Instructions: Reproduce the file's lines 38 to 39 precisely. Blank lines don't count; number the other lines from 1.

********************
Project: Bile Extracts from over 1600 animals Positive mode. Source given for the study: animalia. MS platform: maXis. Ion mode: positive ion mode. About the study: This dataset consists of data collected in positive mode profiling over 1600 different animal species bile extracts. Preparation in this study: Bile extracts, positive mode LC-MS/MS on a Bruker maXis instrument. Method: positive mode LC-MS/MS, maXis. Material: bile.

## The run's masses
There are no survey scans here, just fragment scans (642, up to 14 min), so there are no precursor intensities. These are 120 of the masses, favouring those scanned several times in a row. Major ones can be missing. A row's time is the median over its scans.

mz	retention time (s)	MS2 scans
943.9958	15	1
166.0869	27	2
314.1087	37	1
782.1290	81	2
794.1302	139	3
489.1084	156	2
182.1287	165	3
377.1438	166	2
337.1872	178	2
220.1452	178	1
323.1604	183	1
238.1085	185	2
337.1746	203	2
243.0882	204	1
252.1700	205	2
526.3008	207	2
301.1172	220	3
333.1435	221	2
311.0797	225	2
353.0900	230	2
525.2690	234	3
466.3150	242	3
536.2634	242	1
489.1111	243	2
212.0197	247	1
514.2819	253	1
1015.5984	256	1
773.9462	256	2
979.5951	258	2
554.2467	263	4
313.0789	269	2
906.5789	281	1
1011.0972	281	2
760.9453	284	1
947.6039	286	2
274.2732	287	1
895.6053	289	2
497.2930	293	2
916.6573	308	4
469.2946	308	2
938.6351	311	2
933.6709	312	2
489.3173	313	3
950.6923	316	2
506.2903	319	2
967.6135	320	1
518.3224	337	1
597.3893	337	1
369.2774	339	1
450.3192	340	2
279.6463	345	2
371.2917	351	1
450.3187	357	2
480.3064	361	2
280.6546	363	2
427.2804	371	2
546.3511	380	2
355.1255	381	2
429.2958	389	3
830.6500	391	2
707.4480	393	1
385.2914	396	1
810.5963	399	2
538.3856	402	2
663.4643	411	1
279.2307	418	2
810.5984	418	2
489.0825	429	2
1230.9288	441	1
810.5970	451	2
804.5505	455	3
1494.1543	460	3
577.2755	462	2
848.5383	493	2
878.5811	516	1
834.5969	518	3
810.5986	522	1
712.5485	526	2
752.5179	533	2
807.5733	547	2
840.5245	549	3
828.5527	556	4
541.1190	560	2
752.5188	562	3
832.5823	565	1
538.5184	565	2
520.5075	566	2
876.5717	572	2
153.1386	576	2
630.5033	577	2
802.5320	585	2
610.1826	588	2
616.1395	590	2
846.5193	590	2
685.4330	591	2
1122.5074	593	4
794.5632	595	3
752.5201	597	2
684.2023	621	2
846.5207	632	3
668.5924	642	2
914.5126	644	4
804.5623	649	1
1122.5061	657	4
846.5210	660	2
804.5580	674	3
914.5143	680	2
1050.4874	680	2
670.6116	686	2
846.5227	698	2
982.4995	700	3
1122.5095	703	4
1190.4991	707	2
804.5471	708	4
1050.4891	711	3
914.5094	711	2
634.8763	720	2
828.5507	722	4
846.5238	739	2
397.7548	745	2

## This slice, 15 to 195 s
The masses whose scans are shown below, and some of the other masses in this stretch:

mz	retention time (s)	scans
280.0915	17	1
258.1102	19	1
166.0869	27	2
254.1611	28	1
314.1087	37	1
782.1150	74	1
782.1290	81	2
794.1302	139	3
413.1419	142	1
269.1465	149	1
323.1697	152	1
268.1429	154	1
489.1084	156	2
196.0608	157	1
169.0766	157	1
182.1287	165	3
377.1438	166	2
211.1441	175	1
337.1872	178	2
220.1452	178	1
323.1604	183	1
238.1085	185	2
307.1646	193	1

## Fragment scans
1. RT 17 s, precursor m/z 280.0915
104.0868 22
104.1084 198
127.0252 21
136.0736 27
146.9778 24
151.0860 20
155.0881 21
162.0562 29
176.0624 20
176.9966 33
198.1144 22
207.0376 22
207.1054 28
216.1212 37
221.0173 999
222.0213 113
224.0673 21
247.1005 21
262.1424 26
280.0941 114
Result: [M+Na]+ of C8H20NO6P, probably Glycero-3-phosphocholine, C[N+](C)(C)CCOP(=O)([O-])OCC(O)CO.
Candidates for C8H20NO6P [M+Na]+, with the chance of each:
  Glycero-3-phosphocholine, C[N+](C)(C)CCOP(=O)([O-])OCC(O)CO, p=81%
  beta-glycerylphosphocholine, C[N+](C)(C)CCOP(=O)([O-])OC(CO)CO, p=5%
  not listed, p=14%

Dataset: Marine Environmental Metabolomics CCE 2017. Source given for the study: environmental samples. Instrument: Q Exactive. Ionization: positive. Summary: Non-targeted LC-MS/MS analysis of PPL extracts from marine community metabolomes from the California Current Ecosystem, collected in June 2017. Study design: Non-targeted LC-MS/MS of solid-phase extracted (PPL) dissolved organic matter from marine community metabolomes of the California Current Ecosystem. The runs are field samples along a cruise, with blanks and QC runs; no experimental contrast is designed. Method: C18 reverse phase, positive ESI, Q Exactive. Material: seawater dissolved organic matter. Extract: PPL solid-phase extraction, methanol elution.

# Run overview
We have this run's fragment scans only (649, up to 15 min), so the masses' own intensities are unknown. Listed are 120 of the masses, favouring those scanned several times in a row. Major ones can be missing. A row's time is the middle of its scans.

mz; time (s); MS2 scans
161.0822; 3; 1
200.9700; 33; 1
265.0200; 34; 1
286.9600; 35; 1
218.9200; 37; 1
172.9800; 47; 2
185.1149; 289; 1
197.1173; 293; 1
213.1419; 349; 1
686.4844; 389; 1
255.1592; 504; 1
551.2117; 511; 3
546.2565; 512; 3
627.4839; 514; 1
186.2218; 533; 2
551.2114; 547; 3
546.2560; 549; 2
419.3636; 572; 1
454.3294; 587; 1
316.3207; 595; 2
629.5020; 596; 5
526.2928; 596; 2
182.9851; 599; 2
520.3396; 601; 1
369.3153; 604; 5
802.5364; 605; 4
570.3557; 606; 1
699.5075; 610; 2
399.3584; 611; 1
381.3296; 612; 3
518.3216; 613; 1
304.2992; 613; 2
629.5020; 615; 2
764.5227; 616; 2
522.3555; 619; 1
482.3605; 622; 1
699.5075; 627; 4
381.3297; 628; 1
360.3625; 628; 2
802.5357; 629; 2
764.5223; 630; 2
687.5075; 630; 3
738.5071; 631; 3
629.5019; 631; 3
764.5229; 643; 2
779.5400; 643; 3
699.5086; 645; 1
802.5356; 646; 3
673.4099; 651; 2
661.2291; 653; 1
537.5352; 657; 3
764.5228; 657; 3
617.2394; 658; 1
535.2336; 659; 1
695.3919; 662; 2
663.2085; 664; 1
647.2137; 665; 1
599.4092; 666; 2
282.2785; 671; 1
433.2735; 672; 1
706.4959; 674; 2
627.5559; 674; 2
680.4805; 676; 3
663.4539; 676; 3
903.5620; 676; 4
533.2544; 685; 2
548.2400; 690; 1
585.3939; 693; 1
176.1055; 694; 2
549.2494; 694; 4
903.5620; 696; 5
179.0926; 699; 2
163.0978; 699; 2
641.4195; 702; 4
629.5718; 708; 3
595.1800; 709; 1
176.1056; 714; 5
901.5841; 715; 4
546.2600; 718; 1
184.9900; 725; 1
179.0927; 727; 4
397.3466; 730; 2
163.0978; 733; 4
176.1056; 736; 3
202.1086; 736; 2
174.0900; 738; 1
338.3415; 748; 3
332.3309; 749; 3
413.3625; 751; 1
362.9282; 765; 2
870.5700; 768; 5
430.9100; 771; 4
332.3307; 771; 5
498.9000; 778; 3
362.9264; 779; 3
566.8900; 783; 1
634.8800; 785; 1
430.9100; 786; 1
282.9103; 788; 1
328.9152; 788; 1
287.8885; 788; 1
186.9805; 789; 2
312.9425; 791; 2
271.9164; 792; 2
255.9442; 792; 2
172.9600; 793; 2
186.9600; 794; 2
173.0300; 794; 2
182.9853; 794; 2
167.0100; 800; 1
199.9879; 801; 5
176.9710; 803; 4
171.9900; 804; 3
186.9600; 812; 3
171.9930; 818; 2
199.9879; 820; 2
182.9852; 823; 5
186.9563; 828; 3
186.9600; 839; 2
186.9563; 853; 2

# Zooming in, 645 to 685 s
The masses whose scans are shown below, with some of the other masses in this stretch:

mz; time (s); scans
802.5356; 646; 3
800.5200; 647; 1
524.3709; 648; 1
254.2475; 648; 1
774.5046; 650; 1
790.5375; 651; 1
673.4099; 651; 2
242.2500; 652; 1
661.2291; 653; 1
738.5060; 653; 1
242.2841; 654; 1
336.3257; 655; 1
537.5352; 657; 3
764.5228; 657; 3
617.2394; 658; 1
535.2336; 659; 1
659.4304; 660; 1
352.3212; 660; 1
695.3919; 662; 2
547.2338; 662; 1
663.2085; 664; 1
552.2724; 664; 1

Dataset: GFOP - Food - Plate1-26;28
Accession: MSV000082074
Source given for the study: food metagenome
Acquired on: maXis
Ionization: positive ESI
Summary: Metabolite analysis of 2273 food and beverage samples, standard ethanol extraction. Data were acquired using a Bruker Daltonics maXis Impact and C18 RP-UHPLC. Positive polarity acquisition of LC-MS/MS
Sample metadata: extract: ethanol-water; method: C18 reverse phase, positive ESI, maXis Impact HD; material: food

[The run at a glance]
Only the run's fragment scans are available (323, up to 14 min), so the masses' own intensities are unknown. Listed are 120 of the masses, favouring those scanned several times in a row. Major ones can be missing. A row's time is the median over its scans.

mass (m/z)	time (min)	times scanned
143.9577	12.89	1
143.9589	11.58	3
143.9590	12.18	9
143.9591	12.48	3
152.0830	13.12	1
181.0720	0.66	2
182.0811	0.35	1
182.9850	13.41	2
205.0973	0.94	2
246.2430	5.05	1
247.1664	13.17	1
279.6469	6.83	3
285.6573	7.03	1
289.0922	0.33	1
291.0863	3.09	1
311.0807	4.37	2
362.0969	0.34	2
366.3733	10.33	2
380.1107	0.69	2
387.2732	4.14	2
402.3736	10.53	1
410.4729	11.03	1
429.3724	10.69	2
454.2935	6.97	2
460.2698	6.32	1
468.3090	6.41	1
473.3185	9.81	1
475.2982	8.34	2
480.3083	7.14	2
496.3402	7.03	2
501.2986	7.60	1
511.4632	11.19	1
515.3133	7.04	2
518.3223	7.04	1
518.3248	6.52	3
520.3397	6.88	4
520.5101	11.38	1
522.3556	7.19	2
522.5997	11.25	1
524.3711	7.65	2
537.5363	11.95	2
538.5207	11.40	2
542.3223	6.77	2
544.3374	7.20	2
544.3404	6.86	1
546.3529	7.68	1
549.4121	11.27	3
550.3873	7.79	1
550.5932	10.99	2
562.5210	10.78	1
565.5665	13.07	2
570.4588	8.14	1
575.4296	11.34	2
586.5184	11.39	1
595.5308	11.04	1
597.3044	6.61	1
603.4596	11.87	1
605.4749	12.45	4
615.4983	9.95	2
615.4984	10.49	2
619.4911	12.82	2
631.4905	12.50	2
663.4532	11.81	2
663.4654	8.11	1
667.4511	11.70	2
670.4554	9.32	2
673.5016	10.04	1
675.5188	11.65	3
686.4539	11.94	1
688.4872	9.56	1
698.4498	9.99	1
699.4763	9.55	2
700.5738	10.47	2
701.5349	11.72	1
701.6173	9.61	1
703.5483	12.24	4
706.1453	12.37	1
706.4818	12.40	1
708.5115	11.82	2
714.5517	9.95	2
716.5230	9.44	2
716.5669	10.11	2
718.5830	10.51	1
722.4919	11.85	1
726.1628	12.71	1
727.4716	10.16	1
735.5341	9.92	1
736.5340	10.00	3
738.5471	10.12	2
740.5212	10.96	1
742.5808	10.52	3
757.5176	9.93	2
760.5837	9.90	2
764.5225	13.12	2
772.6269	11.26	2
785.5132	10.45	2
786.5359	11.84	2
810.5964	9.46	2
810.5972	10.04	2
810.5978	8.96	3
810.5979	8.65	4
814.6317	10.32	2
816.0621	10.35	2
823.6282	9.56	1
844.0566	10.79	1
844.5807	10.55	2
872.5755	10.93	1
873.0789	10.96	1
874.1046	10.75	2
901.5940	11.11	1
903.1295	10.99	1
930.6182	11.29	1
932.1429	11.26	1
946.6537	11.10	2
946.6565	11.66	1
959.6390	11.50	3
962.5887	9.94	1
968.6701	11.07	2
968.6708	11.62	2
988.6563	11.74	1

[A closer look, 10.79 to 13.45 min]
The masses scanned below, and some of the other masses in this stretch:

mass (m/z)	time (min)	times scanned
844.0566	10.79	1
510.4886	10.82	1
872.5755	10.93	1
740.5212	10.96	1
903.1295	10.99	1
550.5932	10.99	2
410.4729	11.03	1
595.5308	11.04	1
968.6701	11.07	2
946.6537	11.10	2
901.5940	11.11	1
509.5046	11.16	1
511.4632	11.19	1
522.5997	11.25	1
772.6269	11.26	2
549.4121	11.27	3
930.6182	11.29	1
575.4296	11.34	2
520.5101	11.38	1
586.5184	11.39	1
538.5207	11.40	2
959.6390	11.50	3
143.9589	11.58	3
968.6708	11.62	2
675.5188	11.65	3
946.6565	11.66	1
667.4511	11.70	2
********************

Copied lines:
760.9453	284	1
947.6039	286	2